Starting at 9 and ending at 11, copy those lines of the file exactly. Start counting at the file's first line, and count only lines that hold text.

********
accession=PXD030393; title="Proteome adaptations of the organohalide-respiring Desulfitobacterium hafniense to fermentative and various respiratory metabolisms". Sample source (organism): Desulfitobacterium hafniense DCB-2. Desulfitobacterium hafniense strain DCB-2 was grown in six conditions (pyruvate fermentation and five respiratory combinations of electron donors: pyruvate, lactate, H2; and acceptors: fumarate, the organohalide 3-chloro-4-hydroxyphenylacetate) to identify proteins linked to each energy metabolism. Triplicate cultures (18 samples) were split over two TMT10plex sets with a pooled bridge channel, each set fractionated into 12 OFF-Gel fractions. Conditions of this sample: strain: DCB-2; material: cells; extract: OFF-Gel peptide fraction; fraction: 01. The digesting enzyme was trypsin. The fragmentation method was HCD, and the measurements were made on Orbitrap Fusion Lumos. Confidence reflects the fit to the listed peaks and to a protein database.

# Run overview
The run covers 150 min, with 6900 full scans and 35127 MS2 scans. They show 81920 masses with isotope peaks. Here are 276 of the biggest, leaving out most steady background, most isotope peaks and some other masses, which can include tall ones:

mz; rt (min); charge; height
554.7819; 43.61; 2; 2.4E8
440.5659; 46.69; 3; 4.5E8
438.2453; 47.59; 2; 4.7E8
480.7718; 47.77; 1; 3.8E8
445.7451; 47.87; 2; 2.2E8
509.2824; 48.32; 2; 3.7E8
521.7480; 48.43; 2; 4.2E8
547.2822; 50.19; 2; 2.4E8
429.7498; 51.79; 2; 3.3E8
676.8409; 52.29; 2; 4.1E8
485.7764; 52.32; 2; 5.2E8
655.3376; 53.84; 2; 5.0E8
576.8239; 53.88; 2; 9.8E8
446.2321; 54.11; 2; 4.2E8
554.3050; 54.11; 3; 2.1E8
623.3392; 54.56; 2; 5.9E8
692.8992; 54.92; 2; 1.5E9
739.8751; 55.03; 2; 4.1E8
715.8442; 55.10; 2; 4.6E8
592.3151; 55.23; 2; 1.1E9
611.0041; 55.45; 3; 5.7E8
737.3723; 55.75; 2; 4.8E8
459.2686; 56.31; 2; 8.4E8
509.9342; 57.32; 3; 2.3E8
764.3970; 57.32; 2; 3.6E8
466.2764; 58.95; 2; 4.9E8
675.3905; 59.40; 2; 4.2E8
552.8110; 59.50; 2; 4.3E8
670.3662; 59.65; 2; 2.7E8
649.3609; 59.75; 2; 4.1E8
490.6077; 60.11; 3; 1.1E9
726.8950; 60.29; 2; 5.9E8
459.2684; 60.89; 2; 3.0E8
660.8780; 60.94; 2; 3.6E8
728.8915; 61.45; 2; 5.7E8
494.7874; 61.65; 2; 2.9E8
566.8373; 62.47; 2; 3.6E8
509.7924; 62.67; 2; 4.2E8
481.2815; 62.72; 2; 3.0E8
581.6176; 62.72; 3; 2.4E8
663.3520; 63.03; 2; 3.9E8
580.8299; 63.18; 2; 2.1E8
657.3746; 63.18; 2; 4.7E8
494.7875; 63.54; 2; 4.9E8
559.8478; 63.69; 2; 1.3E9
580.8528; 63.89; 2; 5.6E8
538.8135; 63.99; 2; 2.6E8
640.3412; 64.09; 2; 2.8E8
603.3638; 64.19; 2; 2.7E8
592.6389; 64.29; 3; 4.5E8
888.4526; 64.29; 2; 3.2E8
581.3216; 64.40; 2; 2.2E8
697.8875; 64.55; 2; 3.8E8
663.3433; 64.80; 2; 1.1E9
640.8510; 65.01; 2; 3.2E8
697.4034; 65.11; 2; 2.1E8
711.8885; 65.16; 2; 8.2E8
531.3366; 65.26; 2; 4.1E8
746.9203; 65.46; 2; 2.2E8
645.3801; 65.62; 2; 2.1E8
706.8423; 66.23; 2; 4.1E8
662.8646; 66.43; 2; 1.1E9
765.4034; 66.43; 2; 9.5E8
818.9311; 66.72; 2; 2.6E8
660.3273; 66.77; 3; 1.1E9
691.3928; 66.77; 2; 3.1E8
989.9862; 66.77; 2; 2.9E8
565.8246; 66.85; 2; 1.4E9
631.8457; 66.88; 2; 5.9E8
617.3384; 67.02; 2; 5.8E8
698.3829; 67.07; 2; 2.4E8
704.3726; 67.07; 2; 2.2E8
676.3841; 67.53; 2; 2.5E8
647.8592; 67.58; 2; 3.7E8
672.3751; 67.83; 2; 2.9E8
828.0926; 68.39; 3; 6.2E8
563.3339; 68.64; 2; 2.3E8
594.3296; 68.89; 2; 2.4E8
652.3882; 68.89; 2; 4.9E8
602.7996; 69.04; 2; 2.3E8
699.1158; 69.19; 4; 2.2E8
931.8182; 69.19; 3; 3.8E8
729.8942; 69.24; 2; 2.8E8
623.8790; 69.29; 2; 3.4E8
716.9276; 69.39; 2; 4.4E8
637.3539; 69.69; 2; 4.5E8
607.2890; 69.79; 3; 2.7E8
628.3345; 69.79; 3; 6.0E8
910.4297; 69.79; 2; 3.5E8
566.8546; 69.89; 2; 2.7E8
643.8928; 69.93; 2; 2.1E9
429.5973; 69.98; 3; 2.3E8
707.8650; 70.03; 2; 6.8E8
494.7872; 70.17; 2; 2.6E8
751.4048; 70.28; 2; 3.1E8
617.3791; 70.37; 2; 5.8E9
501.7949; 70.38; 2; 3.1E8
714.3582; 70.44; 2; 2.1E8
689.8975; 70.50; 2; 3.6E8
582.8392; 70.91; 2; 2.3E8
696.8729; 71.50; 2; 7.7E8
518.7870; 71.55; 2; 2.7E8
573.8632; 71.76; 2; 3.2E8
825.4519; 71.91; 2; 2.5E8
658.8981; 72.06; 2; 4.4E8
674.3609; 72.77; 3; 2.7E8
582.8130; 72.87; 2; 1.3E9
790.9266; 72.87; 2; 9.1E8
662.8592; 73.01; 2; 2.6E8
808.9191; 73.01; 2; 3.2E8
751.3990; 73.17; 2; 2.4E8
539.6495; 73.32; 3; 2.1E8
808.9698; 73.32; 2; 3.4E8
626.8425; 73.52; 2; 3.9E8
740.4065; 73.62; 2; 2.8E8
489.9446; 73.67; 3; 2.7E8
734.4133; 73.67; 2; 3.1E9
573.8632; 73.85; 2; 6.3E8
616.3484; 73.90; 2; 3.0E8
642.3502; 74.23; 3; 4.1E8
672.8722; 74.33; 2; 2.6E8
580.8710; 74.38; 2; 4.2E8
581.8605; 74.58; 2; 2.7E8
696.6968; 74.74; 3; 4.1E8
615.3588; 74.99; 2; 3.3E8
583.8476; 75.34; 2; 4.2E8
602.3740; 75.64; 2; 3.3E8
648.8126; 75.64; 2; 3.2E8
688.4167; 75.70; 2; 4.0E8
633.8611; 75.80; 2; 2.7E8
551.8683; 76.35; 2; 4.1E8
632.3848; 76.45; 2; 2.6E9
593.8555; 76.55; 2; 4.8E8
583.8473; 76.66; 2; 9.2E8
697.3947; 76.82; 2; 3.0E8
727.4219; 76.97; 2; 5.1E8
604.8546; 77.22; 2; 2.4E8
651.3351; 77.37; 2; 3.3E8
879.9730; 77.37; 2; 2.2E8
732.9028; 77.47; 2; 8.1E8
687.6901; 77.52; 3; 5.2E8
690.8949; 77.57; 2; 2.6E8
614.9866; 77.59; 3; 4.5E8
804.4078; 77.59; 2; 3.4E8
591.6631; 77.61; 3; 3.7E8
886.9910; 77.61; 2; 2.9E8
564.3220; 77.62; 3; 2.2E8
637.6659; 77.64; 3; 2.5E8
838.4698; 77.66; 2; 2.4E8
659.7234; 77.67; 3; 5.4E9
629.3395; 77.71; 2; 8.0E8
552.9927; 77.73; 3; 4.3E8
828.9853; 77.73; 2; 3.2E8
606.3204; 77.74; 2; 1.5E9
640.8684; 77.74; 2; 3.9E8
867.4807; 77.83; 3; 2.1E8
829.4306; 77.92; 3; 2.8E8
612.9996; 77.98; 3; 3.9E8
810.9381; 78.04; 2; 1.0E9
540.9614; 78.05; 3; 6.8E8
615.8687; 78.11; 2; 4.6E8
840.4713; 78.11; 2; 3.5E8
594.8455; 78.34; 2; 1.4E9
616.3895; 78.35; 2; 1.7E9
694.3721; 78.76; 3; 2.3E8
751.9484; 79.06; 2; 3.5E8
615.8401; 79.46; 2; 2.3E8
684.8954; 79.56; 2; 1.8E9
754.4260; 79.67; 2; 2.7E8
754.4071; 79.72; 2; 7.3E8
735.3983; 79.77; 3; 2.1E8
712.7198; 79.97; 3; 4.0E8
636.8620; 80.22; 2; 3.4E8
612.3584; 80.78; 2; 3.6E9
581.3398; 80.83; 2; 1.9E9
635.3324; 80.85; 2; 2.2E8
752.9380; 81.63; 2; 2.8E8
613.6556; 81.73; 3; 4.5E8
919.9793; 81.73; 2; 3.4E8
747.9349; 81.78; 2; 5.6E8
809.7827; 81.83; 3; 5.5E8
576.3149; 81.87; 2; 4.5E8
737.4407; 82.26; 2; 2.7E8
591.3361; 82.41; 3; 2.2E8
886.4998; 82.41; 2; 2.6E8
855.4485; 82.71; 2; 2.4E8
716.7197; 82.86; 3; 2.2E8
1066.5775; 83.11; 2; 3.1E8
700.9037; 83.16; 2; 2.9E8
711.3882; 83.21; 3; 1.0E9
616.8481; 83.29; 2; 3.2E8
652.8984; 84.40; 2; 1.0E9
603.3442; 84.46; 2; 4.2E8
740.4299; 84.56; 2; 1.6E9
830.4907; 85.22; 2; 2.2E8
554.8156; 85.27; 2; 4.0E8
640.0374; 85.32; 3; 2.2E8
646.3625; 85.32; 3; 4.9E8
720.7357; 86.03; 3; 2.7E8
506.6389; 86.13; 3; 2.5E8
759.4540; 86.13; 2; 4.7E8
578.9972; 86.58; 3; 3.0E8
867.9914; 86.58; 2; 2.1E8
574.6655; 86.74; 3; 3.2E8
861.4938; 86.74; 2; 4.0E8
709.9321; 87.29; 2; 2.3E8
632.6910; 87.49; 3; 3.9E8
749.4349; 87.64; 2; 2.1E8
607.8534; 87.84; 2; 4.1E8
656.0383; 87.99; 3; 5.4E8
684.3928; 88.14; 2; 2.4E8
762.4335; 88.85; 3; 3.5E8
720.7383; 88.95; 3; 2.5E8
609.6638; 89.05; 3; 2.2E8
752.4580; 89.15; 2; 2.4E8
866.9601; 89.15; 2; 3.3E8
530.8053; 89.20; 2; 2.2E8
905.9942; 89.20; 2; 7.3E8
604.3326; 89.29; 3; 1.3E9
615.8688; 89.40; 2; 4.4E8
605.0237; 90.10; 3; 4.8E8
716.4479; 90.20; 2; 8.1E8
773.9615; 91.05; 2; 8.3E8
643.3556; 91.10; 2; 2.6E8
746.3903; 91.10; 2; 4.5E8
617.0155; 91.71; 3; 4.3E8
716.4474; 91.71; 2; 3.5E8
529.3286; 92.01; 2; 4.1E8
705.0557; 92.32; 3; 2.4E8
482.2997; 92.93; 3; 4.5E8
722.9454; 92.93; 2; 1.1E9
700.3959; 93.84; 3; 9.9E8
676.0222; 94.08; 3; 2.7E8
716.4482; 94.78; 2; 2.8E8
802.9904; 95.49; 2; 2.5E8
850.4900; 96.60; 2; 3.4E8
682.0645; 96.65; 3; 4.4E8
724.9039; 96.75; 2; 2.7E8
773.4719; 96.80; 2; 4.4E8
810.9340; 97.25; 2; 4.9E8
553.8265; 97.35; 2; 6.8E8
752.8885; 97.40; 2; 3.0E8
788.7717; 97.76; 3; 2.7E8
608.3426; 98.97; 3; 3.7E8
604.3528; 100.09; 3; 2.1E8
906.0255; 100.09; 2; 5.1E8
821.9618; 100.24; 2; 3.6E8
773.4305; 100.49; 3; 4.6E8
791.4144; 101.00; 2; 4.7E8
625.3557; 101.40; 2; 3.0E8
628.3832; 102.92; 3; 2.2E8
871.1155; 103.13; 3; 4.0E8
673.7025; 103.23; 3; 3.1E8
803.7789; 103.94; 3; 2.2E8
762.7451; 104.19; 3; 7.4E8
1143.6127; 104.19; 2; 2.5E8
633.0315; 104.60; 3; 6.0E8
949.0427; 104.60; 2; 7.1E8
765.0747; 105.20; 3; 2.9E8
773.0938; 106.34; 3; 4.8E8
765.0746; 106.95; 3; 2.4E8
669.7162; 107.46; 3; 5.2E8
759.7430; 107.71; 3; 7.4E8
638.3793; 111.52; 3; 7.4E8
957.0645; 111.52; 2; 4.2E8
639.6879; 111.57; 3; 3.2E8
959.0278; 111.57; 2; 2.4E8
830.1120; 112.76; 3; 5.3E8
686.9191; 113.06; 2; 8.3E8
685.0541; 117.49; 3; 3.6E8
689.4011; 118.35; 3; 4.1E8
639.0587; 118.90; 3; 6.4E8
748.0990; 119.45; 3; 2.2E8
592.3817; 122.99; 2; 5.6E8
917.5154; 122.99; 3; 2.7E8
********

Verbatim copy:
445.7451; 47.87; 2; 2.2E8
509.2824; 48.32; 2; 3.7E8
521.7480; 48.43; 2; 4.2E8